His papacy saw a significant growth of the Catholic Church in the United States, Pius VII died in 1823 at age 81. In 2007, Pope Benedict XVI began the process towards canonizing him as a saint, Barnaba Chiaramonti was born in Cesena in 1742, the youngest son of Count Scipione Chiaramonti (30 April 1698 -13 September 1750. His mother, Giovanna Coronata, was the daughter of the Marquess Ghini, through her, though his family was of noble status, they were not wealthy but rather, were of middle-class stock. His maternal grandparents were Barnaba Eufrasio Ghini and Isabella de conti Aguselli and his paternal grandparents were Giacinto Chiaramonti and Ottavia Maria Altini, his paternal great-grandparents were Scipione Chiaramonti and Ottavia Maria Aldini. His paternal great-great grandparents were Chiaramonte Chiaramonti and Polissena Marescalchi and his siblings were Giacinto Ignazio and Ottavia. Two years after this on 20 August 1758, he became a professed member and he taught at Benedictine colleges in Parma and Rome, and was ordained a priest on 21 September 1765.
A series of promotions resulted after his relative, Giovanni Angelo Braschi was elected Pope Pius VI, a few years before this election occurred, in 1773, Chiaramonti became the personal confessor to Braschi. In 1776, Pius VI appointed the 34-year-old Dom Gregory, who had been teaching at the Monastery of SantAnselmo in Rome, as honorary abbot in commendam of his monastery. Although this was an ancient practice, it drew complaints from the monks of the community, in December 1782, the pope appointed Dom Gregory as the Bishop of Tivoli, near Rome. Pius VI soon named him, in February 1785, the Cardinal-Priest of San Callisto, and as the Bishop of Imola, when the French Revolutionary Army invaded Italy in 1797, Cardinal Chiaramonti counseled temperance and submission to the newly created Cisalpine Republic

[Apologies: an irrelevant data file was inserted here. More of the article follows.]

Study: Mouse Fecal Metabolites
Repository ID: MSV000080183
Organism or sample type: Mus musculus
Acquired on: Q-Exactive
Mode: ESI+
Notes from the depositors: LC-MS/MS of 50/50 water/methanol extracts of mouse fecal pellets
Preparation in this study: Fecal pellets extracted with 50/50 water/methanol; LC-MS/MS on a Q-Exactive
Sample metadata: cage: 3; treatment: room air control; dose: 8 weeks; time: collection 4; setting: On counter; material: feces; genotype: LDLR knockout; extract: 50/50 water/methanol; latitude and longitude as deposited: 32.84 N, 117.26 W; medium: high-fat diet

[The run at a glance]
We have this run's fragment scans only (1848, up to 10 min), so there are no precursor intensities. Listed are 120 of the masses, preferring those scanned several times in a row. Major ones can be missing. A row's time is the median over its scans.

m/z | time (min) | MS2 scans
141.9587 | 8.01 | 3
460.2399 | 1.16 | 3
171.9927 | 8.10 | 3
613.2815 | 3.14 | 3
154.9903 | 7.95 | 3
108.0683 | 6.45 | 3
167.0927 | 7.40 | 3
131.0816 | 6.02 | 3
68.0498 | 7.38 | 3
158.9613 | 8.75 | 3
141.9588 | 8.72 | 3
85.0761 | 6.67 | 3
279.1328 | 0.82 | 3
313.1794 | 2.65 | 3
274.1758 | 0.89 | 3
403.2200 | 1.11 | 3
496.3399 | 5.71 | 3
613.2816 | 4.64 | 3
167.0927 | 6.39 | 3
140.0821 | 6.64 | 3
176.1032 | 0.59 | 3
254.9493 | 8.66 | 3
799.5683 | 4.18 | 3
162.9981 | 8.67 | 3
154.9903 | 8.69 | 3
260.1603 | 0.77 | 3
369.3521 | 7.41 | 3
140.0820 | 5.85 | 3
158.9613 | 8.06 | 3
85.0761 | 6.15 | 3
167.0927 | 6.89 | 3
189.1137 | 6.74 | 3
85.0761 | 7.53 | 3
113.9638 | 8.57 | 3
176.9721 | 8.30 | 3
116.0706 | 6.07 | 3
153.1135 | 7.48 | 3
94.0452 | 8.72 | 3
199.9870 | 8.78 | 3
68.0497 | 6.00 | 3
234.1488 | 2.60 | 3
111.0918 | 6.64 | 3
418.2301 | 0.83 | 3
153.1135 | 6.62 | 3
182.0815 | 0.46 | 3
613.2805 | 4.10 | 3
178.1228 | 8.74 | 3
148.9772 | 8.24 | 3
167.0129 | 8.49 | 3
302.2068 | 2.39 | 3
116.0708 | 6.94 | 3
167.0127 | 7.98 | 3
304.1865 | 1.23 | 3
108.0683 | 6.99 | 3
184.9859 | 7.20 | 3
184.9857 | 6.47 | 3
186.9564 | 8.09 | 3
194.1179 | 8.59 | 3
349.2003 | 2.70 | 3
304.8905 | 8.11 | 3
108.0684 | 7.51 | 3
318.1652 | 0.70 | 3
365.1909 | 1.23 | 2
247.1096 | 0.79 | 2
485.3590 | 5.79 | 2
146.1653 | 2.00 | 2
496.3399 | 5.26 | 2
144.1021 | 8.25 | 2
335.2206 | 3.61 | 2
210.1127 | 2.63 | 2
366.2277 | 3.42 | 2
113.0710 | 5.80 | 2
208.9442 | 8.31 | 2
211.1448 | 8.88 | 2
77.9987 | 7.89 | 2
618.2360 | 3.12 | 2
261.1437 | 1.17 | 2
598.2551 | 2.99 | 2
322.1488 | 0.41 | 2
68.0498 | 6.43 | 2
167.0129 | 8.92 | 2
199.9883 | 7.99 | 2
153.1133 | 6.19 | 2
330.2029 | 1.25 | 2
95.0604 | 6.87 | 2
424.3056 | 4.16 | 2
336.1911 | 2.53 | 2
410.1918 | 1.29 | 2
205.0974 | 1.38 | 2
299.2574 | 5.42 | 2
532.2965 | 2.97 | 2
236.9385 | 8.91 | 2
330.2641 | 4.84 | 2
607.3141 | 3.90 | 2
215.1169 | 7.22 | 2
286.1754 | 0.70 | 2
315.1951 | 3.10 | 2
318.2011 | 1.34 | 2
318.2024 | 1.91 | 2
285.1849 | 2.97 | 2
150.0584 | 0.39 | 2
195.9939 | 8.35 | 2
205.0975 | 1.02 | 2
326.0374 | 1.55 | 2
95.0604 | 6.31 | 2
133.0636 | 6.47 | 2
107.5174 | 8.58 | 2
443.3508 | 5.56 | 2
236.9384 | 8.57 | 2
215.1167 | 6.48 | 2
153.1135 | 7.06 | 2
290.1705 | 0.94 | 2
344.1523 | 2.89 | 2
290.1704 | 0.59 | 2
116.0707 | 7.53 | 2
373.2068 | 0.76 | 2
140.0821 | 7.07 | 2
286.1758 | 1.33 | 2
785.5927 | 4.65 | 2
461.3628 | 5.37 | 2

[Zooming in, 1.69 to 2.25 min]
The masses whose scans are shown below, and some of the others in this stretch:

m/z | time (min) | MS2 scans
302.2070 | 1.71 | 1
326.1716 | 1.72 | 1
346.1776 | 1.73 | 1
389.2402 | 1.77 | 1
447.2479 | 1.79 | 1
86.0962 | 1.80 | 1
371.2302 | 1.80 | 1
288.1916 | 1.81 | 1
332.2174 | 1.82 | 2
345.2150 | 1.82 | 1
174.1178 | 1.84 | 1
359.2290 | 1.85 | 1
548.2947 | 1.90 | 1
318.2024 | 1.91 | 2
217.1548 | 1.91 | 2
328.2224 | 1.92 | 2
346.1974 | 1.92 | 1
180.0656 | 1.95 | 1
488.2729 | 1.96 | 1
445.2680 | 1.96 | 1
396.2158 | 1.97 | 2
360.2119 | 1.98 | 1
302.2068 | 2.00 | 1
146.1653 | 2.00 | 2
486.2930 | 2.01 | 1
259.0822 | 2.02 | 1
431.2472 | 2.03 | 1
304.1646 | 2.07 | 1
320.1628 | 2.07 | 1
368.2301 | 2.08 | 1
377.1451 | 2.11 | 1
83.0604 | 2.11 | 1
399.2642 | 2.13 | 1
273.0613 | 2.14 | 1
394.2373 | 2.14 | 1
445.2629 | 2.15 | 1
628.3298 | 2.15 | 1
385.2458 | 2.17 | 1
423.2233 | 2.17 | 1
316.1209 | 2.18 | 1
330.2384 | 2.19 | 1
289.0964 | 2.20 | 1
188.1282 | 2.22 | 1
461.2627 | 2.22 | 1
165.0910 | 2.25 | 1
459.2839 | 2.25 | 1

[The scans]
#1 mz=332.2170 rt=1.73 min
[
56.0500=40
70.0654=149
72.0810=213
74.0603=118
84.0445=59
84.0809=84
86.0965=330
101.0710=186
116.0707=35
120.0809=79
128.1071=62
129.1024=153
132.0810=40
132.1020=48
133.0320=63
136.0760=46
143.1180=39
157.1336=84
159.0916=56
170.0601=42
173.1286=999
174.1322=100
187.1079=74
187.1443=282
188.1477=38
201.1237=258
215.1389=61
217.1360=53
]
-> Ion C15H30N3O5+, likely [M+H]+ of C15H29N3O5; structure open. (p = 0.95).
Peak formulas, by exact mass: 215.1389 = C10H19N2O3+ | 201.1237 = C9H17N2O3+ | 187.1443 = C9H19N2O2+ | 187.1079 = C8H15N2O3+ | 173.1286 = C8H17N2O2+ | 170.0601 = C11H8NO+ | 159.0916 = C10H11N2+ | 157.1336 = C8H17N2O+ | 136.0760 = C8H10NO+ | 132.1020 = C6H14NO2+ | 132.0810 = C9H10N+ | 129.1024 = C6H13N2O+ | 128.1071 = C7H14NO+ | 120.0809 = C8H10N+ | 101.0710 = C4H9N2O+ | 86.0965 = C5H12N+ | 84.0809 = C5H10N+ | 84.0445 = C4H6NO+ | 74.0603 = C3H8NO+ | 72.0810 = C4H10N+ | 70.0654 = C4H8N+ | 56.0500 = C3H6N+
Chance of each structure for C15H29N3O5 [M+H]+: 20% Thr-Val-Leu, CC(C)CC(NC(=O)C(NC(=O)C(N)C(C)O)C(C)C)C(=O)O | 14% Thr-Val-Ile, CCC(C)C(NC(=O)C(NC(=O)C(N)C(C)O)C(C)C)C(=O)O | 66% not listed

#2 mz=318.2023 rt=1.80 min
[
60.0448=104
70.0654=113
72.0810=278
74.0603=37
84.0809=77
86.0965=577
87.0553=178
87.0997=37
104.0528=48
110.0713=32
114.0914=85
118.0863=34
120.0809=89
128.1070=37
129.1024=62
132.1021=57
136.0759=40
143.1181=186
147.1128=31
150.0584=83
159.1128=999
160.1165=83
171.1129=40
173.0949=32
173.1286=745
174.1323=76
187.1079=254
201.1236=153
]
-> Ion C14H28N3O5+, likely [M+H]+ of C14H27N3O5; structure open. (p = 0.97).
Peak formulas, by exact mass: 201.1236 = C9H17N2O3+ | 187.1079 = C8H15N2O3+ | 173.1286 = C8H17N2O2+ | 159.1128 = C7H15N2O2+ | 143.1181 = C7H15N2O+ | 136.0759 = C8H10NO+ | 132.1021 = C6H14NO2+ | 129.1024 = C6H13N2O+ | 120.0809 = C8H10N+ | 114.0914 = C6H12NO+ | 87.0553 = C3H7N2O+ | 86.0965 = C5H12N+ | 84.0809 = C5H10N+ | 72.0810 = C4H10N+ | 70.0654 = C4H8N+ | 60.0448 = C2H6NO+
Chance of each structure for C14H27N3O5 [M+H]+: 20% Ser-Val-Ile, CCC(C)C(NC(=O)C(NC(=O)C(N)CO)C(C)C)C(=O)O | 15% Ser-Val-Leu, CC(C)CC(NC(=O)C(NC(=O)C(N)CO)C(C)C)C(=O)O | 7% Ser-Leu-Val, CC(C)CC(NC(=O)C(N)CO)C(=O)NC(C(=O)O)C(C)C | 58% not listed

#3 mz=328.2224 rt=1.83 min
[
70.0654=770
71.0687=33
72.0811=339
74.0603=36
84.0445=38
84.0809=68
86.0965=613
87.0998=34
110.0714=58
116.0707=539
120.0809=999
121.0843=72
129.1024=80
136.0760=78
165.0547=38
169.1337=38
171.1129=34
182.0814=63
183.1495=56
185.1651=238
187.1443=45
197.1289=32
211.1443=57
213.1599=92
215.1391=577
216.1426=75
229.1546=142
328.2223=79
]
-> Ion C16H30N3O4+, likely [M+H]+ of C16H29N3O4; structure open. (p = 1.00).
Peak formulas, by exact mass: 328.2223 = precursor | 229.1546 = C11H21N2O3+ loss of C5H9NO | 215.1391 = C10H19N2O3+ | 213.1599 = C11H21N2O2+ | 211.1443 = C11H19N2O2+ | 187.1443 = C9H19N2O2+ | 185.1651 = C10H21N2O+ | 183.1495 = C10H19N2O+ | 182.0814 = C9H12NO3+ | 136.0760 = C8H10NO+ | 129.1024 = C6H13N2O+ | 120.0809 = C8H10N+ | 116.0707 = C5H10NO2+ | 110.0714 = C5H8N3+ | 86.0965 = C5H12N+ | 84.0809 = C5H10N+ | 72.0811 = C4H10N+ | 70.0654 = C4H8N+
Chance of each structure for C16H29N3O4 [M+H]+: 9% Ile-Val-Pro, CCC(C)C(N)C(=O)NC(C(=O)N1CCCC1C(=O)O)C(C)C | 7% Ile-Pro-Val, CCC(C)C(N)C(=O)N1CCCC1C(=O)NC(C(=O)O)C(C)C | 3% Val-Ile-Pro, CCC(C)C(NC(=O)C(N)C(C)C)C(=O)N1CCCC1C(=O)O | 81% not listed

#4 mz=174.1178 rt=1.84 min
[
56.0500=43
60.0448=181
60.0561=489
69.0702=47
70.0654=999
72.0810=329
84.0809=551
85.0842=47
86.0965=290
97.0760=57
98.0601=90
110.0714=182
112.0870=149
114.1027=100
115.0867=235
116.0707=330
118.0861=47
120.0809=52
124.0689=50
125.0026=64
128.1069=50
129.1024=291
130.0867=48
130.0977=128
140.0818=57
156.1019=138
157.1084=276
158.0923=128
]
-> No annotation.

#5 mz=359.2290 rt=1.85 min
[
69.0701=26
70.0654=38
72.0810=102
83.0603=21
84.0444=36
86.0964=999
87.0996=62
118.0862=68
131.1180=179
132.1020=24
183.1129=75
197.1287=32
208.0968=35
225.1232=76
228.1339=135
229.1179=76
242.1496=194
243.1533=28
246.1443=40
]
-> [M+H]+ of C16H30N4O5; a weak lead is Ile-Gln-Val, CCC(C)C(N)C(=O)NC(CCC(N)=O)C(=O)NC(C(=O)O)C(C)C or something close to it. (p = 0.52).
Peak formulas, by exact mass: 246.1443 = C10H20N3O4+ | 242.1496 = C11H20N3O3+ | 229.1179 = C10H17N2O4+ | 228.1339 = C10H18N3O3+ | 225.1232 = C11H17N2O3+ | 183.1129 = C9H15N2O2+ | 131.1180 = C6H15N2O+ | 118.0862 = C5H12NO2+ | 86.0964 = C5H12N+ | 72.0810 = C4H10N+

Vannes is a commune in the Morbihan department in Brittany in north-western France. It was founded over 2000 years ago, Vannes is located on the Gulf of Morbihan at the mouth of two rivers, the Marle and the Vincin. It is around 100 kilometres northwest of Nantes and 450 km south west of Paris, Vannes is a market town and often linked to the sea. The name Vannes comes from the Veneti, a seafaring Celtic people who lived in the part of Armorica in Gaul before the Roman invasions. The region seems to have involved in a cross channel trade for thousands of years, probably using hide boats. Wheat that apparently was grown in the Middle East was part of this trade, at about 150 BC the evidence of trade with the Thames estuary area of Great Britain dramatically increased. The Veneti were defeated by Julius Caesars fleet in 56 BC in front of Locmariaquer, the Romans settled a town called Darioritum in a location previously belonging to the Veneti. From the 5th to the 7th century, the remaining Gauls were displaced or assimilated by waves of immigrant Britons fleeing the Saxon invasions of Britain, the diocese of Vannes was erected in the 5th century.